W3C home > Mailing lists > Public > ietf-http-wg-old@w3.org > January to April 1996

Transparency vs. Performance: survey of opinion

From: Daniel LaLiberte <liberte@ncsa.uiuc.edu>
Date: Sun, 25 Feb 96 22:34:31 CST
Message-Id: <9602260434.AA29138@void.ncsa.uiuc.edu>
To: Larry Masinter <masinter@parc.xerox.com>
Cc: http-wg%cuckoo.hpl.hp.com@hplb.hpl.hp.com
Larry Masinter writes:
 > An issue that has been debated with vigor in the caching subgroup is
 > one of of "transparency vs performance".
 > 
 > Jeff Mogul summarized the sense of the subgroup as:
 > 
 > > 	Applications in which HTTP is used span a wide space
 > > 	of interaction styles.  For some of those applications,
 > > 	the origin server needs to impose strict controls on
 > > 	when and where values are cached, or else the application
 > > 	simply fails to work properly.

It simply can't be done, unless you want signatures on client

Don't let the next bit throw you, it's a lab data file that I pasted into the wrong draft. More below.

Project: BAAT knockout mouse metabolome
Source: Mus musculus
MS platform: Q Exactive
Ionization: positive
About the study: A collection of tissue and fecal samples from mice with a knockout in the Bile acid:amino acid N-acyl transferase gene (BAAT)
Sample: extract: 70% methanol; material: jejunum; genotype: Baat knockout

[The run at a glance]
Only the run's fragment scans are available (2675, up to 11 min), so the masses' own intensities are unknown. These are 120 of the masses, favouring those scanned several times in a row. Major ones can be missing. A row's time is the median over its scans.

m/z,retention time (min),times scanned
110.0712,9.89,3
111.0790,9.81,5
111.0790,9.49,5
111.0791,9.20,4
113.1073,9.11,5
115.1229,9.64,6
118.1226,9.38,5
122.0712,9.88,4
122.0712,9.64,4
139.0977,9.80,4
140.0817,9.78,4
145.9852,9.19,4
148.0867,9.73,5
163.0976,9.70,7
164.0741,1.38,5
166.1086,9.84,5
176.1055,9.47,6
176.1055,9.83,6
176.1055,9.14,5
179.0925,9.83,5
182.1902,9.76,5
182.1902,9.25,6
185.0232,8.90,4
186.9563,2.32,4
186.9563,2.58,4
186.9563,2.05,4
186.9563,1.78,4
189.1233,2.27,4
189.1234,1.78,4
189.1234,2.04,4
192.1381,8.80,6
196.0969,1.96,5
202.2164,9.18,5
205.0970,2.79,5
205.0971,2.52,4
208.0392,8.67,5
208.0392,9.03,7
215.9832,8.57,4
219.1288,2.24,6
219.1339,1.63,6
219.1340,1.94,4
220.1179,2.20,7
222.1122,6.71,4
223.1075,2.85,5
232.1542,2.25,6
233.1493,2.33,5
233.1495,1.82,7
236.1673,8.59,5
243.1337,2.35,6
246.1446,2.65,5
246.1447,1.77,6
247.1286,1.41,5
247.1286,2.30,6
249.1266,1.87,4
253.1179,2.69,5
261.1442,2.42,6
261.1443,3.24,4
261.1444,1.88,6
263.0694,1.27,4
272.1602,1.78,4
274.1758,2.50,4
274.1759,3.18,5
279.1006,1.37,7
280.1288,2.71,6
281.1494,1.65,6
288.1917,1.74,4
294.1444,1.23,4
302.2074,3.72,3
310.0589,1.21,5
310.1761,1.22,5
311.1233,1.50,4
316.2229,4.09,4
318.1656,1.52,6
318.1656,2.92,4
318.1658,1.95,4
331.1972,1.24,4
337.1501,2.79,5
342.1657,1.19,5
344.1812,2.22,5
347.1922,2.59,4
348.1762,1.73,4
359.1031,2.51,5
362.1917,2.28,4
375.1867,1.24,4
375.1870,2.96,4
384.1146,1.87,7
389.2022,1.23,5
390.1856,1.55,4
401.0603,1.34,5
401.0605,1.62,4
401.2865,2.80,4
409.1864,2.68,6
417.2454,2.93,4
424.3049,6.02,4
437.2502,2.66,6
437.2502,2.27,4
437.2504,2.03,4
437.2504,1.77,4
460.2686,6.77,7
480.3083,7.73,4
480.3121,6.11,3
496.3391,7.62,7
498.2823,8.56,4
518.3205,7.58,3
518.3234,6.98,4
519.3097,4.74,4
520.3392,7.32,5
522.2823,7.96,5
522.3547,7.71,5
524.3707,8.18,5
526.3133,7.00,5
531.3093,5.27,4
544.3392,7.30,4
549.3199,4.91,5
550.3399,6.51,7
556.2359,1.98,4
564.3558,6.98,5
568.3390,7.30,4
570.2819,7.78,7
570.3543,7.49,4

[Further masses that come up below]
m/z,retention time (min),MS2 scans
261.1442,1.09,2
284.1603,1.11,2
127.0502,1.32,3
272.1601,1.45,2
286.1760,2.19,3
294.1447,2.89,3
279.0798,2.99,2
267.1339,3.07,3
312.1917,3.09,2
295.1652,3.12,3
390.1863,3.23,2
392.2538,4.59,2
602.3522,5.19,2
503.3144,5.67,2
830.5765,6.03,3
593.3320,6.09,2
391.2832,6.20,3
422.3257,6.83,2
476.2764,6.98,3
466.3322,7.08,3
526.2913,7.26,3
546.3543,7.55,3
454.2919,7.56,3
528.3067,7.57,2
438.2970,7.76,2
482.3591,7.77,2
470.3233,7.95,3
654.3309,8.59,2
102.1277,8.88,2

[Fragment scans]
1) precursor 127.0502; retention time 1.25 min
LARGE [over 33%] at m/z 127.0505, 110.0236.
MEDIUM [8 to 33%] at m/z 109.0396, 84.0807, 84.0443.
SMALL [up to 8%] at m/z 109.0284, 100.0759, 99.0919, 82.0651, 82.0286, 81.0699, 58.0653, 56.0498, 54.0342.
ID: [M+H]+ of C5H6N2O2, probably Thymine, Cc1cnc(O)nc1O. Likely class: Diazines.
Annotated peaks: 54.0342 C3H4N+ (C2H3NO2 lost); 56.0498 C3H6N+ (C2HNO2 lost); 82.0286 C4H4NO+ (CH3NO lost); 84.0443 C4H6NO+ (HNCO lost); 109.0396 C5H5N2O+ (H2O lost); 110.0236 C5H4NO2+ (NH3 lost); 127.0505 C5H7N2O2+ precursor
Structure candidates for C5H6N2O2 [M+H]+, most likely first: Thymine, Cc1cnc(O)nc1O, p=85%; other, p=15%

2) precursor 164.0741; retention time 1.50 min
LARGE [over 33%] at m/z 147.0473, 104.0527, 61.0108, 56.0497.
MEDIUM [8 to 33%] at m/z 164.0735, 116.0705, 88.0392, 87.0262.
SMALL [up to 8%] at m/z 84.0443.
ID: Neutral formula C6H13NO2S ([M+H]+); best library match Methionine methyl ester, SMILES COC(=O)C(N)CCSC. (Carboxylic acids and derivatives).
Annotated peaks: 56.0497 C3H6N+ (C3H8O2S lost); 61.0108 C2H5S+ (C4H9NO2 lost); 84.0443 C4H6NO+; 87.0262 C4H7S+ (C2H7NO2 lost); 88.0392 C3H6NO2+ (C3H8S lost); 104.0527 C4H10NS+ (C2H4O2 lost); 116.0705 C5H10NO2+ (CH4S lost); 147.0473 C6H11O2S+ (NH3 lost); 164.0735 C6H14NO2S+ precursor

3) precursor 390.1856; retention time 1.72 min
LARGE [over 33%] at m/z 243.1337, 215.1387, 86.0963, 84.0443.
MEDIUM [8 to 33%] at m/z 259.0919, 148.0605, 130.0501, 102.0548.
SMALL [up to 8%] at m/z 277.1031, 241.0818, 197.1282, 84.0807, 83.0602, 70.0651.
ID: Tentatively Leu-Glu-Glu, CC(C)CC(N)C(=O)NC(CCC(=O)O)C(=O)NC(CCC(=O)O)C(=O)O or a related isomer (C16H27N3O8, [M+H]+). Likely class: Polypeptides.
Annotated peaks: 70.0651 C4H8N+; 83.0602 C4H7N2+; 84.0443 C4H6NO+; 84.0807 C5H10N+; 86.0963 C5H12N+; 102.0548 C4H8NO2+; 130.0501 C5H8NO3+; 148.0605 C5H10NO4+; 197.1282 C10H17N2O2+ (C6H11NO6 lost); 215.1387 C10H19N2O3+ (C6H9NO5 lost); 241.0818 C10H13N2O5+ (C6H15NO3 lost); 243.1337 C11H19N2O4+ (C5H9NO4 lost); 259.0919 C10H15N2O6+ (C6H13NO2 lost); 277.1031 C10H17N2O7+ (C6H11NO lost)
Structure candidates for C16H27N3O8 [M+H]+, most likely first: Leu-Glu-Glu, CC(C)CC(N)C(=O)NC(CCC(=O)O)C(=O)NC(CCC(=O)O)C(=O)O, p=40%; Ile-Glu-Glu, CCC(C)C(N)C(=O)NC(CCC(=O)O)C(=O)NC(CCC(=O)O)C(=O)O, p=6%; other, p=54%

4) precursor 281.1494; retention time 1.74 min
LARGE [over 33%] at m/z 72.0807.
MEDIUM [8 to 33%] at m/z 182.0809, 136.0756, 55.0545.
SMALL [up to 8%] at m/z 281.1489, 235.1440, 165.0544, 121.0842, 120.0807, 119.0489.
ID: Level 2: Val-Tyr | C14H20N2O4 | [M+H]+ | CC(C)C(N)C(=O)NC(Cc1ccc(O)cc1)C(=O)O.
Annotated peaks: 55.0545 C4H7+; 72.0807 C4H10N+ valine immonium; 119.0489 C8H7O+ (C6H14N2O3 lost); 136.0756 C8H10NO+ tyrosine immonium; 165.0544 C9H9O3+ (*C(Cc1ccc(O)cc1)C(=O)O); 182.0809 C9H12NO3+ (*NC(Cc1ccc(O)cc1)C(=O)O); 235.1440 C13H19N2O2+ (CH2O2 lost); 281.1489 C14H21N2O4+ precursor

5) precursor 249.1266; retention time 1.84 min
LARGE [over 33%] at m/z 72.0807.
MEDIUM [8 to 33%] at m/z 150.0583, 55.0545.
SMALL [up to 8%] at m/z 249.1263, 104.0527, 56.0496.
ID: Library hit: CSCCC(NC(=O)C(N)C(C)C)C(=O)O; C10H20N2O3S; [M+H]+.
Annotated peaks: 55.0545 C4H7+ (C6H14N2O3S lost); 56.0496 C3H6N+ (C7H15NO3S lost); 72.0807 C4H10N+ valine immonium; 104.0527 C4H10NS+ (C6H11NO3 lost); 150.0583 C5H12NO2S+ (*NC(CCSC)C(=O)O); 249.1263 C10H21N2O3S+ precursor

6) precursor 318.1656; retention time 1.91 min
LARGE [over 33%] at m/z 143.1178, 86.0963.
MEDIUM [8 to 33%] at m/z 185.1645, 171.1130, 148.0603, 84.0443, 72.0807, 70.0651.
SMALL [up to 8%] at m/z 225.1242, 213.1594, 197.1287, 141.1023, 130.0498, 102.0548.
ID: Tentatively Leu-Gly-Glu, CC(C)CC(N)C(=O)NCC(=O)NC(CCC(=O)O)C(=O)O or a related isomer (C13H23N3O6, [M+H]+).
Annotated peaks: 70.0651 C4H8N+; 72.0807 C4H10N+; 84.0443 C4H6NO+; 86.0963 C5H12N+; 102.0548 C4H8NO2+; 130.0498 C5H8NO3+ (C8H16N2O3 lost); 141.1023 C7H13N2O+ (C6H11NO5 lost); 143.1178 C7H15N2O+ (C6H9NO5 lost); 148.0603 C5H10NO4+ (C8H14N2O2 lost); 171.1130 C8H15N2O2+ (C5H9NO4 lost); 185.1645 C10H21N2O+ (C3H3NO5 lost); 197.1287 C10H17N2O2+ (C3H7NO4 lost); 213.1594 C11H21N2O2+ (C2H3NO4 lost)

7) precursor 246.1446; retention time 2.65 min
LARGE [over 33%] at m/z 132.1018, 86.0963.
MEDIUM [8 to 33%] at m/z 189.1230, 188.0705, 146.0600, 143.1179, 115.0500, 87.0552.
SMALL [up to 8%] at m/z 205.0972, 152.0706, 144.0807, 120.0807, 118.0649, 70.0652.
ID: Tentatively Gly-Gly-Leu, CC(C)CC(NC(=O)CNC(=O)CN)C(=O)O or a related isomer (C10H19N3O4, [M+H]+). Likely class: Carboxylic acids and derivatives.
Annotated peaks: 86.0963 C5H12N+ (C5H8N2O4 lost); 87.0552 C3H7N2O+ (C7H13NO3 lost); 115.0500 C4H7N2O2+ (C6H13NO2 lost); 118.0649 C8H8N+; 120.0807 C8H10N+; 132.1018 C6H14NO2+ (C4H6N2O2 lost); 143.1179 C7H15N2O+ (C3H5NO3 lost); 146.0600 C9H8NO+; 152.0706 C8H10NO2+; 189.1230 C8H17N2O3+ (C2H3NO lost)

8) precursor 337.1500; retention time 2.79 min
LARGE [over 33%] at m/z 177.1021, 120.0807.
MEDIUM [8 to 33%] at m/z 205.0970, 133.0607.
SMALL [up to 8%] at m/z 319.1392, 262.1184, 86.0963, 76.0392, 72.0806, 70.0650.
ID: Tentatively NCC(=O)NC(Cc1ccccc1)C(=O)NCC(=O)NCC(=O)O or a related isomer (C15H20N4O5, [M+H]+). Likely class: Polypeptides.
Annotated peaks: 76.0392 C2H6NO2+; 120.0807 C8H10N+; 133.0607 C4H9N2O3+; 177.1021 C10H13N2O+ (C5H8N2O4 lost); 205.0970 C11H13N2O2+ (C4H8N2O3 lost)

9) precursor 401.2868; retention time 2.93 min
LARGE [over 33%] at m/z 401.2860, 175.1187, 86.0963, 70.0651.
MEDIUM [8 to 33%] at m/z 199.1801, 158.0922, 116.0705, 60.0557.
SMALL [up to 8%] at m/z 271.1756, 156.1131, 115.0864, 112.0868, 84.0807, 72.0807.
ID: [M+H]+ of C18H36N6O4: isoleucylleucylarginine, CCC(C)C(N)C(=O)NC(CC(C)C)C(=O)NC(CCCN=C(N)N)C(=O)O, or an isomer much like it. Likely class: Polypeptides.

applications to verify they are approved software that obey the strict
controls.  Until then, clients can and will do whatever they please.  

 > To which Roy Fielding replied:
 > 
 > >   The reason that user agents are not always semantically transparent
 > >   is because the user does not always want them to be semantically
 > >   transparent.  No matter what is in the protocol, no decision by the
 > >   WG will ever change this fact of life.

I agree 100% with Roy.

Larry Masinter writes:
 > This seems to be a fundamental issue which affects many other parts of
 > the HTTP protocol with regard to caching, and unless we get beyond
 > this, we'll have trouble.

Yes, it is a fundamental issue.  This relates to the misunderstanding
some people seem to have that a URL such as "http://etc" means the
client will always use HTTP to resolve it.

The most we can ever do is provide protocol elements that allow
servers and clients to kindly *request* certain things of each other.
Servers cannot know that clients really are obeying a no-cache request
even if they say they are.  But users will tend to not want to use
clients that don't work well with what servers provide and require.
So stop worrying about it.

Daniel LaLiberte (liberte@ncsa.uiuc.edu)
National Center for Supercomputing Applications
http://union.ncsa.uiuc.edu/~liberte/
Received on Sunday, 25 February 1996 20:38:25 EST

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